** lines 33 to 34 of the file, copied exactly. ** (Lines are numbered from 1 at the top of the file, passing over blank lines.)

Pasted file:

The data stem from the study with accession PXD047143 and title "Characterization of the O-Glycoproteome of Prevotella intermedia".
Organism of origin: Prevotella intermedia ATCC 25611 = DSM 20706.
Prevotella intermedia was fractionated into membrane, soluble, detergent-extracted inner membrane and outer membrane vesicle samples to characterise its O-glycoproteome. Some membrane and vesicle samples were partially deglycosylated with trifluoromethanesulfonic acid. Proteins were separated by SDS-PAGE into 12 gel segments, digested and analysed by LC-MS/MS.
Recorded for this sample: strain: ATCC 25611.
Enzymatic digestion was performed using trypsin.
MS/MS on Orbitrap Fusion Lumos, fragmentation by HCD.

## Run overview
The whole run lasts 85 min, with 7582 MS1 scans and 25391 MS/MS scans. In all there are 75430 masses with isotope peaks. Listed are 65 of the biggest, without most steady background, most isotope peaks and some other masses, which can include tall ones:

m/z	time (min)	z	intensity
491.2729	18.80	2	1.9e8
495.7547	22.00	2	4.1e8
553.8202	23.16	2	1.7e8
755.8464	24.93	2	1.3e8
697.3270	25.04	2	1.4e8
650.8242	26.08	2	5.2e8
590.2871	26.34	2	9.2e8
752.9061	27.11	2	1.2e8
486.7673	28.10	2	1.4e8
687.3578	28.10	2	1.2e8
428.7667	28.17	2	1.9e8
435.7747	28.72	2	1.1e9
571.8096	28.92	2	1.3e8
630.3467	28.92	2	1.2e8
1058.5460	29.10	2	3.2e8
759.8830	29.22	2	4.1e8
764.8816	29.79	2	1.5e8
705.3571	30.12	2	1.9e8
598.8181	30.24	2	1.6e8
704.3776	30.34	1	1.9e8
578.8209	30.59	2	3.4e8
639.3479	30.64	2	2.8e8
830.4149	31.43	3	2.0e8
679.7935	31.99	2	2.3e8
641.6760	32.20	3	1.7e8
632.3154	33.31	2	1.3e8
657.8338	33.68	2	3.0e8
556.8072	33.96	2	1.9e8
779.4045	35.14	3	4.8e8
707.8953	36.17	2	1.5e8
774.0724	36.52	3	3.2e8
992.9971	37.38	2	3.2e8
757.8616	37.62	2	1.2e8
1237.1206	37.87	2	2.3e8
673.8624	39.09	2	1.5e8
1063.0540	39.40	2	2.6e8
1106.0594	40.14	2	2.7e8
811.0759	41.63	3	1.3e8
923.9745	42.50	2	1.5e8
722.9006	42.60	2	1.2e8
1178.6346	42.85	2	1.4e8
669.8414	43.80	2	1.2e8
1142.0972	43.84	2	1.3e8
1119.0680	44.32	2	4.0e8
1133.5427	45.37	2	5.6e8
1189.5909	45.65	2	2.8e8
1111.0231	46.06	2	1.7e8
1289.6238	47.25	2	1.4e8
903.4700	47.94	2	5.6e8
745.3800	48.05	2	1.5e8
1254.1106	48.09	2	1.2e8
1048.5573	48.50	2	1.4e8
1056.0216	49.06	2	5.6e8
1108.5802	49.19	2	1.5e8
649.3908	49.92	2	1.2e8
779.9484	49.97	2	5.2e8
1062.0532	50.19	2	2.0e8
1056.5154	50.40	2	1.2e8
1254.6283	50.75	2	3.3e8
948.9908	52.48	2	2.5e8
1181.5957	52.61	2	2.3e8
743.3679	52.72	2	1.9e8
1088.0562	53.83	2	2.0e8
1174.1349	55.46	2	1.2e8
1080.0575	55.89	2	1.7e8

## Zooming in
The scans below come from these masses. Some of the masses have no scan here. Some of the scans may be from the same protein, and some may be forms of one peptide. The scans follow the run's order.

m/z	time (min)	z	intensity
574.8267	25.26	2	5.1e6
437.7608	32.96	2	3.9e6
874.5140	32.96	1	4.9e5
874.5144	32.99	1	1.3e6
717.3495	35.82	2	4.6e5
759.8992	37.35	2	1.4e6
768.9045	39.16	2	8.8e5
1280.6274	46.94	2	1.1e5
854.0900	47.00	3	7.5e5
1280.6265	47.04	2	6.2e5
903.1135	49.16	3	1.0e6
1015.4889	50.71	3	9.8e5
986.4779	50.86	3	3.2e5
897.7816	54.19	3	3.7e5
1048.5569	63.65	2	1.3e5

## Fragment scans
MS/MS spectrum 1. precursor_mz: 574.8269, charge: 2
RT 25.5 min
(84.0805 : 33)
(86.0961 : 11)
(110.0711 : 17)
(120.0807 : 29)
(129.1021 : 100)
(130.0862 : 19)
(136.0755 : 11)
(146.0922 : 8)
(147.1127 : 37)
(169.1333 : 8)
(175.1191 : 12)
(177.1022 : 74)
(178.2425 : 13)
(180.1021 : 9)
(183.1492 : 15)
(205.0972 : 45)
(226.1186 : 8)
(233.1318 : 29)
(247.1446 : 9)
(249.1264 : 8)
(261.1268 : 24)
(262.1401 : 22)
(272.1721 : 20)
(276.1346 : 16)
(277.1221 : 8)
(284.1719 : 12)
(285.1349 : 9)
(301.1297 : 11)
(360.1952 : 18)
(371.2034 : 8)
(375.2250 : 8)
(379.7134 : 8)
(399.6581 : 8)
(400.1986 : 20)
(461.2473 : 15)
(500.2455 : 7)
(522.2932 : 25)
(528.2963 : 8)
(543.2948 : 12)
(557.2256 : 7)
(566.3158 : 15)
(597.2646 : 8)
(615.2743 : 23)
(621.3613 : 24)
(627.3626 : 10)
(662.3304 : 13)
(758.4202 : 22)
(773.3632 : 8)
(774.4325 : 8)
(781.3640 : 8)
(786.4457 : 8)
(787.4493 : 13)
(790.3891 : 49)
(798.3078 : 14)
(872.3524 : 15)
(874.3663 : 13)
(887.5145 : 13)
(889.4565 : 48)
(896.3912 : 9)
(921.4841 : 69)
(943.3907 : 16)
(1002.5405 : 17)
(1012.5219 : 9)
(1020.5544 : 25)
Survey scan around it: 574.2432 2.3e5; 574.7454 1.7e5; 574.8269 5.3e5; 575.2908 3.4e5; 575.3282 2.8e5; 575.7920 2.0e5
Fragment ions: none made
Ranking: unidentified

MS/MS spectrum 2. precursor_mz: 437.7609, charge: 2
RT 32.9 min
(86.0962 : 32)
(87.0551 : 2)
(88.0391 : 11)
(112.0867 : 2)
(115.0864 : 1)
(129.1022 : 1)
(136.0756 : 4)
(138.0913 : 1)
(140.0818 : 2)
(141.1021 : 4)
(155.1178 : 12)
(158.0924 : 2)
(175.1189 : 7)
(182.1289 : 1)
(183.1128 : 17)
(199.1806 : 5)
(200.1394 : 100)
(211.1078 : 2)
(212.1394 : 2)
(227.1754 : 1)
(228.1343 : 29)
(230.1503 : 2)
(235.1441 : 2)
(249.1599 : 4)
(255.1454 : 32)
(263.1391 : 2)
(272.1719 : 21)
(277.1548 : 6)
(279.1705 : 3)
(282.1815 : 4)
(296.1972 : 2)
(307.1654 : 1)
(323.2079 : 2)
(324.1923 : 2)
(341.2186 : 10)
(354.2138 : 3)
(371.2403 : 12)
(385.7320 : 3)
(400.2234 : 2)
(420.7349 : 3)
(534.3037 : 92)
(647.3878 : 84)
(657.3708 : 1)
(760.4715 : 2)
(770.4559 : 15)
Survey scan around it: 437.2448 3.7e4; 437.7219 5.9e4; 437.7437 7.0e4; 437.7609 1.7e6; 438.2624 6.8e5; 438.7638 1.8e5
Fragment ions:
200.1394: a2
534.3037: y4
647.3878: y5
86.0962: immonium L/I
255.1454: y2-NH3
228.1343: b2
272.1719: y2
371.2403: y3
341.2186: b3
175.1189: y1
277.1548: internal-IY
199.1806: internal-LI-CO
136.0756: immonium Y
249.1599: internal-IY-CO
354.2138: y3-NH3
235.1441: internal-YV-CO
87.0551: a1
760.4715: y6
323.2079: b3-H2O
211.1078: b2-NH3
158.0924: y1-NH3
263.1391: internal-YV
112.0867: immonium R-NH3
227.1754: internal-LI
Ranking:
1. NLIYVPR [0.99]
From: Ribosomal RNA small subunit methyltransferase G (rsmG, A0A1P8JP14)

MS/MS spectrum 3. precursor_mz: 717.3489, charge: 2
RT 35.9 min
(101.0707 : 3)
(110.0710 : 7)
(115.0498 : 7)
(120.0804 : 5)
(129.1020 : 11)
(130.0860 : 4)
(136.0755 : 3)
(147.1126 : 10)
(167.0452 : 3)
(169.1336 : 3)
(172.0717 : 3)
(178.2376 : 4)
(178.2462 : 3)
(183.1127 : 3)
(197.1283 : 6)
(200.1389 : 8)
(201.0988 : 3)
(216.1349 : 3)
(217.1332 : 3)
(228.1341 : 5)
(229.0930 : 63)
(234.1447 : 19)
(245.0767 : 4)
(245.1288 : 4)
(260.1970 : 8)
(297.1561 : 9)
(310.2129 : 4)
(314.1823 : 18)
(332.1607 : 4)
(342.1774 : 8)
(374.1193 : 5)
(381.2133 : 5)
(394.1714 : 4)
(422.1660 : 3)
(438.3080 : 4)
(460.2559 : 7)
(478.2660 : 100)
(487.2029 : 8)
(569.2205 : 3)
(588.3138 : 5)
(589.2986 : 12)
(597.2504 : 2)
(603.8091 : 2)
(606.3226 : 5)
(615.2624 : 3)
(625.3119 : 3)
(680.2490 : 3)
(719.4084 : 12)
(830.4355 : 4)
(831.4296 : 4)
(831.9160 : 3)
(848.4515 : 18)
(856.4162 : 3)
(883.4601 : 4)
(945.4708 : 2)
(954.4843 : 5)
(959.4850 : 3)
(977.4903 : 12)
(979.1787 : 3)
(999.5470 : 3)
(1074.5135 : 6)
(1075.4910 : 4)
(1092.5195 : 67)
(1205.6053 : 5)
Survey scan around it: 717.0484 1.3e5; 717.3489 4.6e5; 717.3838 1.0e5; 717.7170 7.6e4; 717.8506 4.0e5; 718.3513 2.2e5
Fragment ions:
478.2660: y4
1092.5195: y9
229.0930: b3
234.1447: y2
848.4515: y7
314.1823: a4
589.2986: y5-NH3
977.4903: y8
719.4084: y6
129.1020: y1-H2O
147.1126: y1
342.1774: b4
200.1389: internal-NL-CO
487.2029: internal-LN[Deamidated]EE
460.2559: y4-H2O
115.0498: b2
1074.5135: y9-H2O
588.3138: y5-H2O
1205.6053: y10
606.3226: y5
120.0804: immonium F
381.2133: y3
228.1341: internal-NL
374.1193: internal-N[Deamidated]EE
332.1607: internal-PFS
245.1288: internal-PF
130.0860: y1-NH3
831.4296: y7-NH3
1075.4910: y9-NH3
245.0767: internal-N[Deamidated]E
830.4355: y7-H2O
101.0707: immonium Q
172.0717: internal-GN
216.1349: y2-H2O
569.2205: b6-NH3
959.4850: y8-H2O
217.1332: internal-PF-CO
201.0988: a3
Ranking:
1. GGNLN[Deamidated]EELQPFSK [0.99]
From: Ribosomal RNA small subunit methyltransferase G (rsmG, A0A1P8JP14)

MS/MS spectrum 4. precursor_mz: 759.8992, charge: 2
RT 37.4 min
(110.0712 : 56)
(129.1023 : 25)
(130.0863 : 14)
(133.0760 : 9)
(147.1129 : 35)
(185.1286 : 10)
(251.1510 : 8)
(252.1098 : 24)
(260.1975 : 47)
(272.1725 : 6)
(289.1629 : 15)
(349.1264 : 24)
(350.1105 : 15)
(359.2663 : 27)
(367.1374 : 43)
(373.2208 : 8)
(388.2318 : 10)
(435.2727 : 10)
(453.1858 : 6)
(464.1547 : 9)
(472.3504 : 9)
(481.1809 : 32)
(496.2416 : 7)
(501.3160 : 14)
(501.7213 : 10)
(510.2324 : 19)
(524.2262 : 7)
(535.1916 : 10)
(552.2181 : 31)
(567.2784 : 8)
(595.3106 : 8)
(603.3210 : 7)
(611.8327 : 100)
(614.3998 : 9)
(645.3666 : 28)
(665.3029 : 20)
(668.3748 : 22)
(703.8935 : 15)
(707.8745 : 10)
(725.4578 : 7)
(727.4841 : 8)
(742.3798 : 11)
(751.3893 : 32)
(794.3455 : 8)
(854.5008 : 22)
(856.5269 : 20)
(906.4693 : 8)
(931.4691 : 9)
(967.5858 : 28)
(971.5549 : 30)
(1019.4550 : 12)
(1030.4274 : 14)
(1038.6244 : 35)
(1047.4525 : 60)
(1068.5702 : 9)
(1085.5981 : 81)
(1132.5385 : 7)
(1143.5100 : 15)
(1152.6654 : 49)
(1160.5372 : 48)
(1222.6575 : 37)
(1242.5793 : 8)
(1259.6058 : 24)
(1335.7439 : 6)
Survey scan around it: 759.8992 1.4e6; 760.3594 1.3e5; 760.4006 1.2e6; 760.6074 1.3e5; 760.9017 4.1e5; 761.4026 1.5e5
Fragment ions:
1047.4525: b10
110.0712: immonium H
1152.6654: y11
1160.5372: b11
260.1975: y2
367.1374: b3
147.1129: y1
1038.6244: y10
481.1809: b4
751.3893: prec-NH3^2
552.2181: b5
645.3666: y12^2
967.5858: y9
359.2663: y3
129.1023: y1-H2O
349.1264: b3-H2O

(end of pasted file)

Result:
679.7935	31.99	2	2.3e8
641.6760	32.20	3	1.7e8